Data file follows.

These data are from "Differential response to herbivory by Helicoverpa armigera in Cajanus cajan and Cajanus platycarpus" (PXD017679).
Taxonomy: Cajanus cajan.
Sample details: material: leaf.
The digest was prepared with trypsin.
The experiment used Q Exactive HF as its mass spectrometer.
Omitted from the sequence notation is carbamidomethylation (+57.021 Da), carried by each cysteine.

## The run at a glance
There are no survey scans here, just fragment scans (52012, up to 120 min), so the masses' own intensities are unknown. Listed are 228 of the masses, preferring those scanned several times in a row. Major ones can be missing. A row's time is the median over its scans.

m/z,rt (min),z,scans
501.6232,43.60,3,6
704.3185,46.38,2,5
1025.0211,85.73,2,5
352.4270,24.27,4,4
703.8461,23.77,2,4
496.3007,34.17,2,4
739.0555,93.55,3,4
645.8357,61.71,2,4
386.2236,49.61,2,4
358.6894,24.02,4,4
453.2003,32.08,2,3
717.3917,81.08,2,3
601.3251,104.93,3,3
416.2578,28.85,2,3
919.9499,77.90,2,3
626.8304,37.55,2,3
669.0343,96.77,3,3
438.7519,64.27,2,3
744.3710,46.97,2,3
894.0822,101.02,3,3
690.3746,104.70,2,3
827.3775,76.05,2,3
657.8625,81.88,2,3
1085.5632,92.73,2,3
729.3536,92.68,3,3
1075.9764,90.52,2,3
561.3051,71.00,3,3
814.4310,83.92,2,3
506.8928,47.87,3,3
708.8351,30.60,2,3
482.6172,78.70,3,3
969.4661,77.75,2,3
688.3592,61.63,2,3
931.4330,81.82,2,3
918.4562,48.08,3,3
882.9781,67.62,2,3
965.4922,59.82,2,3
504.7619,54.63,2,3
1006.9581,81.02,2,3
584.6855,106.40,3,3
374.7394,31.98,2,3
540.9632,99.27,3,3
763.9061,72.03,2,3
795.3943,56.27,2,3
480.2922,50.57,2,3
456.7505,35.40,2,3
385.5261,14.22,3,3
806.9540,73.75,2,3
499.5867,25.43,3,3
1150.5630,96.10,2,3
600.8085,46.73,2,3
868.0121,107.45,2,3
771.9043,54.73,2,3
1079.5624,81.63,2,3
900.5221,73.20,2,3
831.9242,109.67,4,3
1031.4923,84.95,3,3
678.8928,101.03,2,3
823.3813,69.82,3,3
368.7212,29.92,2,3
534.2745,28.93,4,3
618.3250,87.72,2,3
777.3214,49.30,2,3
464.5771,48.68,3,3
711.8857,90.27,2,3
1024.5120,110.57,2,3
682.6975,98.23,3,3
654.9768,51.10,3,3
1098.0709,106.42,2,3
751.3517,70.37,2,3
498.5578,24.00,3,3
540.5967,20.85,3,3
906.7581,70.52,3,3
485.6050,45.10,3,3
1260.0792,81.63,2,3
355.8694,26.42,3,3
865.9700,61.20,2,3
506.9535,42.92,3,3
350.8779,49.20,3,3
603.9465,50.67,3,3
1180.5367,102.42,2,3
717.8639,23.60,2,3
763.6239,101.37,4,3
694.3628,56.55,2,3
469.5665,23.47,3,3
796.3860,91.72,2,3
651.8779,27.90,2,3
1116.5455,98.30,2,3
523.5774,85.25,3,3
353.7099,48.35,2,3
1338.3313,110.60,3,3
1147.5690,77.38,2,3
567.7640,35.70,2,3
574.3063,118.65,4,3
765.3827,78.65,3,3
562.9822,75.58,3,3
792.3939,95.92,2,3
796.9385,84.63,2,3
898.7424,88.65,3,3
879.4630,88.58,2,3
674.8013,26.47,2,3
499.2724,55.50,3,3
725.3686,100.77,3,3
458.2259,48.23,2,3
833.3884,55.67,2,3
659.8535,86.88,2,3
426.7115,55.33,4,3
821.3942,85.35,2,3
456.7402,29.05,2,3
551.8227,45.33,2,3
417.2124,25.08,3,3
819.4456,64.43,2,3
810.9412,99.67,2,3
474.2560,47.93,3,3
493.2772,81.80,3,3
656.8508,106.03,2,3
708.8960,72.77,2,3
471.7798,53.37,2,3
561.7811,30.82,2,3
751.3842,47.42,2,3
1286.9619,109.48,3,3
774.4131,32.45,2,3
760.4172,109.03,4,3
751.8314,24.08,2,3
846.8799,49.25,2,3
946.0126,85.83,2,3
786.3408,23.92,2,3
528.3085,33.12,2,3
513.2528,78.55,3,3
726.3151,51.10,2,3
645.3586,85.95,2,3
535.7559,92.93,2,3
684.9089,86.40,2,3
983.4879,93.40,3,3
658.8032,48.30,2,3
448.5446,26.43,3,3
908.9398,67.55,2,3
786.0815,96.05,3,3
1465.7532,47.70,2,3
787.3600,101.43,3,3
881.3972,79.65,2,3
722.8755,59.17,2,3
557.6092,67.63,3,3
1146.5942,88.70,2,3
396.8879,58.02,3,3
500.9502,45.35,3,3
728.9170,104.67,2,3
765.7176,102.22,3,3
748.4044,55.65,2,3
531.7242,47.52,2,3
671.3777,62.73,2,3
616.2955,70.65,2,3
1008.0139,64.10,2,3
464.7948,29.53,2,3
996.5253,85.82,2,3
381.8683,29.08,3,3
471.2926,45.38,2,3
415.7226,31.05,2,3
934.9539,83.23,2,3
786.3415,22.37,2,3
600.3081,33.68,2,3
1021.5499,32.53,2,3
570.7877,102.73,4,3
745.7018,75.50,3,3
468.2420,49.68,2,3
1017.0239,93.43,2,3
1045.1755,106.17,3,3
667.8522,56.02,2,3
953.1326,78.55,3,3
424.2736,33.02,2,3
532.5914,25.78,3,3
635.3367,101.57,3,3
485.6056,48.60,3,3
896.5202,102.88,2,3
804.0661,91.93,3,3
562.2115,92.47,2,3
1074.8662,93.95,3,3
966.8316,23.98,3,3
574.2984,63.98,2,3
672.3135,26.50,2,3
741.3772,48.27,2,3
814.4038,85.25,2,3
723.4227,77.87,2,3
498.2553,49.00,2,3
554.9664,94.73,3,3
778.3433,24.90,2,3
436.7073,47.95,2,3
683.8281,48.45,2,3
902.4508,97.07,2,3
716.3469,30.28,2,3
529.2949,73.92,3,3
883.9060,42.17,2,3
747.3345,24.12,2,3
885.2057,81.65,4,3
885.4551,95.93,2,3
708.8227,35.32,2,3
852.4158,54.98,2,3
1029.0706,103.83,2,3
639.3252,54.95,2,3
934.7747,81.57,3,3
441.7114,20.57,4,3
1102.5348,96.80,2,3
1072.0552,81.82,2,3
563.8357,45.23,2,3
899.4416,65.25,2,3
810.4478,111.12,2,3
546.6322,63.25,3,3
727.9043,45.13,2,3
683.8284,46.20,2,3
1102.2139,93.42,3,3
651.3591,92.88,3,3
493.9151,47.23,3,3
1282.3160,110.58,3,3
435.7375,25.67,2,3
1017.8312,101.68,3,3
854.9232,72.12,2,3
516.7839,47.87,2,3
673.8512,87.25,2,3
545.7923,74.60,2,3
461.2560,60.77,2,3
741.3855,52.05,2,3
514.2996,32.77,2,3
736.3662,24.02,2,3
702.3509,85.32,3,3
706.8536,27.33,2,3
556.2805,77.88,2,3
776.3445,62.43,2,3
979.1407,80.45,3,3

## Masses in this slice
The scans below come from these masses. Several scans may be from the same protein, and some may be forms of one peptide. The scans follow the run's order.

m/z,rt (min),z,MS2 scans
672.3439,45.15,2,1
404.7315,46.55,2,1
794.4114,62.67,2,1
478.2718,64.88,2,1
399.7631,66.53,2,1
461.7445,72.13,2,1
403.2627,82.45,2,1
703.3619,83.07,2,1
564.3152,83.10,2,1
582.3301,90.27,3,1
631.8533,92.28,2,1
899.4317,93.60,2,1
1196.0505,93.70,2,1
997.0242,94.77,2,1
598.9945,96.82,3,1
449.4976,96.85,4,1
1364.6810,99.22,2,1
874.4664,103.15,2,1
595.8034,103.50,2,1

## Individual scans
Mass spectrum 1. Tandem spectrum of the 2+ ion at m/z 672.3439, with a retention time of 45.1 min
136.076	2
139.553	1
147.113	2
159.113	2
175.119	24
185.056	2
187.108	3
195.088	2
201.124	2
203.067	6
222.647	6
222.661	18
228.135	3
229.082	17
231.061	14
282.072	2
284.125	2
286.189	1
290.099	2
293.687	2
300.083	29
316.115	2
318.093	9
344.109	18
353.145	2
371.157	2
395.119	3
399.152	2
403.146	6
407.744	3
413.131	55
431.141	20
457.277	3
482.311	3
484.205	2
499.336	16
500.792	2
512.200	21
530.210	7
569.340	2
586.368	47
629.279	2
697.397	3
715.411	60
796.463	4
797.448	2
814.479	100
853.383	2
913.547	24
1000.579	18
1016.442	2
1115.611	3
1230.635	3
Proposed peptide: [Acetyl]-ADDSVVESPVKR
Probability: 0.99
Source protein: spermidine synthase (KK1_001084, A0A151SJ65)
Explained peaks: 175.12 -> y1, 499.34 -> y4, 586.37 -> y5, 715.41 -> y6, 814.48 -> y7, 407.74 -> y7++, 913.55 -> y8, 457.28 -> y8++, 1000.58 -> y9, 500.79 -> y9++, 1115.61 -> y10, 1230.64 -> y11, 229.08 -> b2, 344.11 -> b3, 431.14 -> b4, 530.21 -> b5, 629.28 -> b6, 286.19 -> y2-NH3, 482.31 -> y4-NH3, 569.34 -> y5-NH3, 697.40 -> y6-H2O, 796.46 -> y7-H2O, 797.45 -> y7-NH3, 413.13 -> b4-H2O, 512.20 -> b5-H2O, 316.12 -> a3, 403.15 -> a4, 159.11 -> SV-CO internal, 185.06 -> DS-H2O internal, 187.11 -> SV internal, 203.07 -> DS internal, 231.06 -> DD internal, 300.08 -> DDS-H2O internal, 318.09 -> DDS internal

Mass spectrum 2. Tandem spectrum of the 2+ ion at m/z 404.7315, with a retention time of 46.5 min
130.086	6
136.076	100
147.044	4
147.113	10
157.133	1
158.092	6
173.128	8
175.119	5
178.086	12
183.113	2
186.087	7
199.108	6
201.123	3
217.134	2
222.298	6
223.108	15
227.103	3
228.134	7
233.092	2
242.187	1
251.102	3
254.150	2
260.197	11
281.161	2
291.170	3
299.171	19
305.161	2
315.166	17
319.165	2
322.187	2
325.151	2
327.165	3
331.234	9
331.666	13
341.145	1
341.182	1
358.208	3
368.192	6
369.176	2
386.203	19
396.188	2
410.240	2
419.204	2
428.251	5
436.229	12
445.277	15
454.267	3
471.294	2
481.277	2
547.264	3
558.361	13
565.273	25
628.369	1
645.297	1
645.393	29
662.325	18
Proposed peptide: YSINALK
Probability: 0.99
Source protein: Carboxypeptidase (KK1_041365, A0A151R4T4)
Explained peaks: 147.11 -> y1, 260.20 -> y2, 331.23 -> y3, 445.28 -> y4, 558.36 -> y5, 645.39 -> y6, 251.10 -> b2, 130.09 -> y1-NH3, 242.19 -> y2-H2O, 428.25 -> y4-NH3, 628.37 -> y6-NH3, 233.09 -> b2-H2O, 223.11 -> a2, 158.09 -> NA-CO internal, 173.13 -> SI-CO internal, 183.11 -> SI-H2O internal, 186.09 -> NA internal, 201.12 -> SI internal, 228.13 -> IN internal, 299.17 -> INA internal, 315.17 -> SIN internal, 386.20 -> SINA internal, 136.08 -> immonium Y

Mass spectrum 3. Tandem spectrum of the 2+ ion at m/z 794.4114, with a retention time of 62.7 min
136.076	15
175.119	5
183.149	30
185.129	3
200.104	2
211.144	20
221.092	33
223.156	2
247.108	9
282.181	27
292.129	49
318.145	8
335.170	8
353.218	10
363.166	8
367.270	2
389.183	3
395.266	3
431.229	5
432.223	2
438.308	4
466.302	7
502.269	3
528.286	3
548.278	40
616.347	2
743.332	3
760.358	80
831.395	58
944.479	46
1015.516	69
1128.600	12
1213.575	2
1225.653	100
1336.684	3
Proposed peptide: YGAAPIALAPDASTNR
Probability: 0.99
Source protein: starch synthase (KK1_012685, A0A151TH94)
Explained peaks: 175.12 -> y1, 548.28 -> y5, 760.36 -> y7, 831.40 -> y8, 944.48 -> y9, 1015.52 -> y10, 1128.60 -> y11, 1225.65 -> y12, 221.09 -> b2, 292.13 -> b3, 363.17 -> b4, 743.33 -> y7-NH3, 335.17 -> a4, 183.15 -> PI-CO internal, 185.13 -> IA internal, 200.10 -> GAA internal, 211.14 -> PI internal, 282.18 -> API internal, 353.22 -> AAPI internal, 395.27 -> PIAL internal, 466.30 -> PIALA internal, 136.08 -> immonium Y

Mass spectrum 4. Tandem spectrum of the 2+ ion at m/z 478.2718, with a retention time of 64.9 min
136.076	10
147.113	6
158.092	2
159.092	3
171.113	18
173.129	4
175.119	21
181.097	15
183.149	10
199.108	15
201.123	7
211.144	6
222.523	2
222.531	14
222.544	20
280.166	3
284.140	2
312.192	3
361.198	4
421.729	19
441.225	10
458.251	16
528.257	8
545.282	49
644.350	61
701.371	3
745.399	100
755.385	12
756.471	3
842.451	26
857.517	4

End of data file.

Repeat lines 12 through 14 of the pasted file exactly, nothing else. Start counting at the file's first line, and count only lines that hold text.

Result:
1025.0211,85.73,2,5
352.4270,24.27,4,4
703.8461,23.77,2,4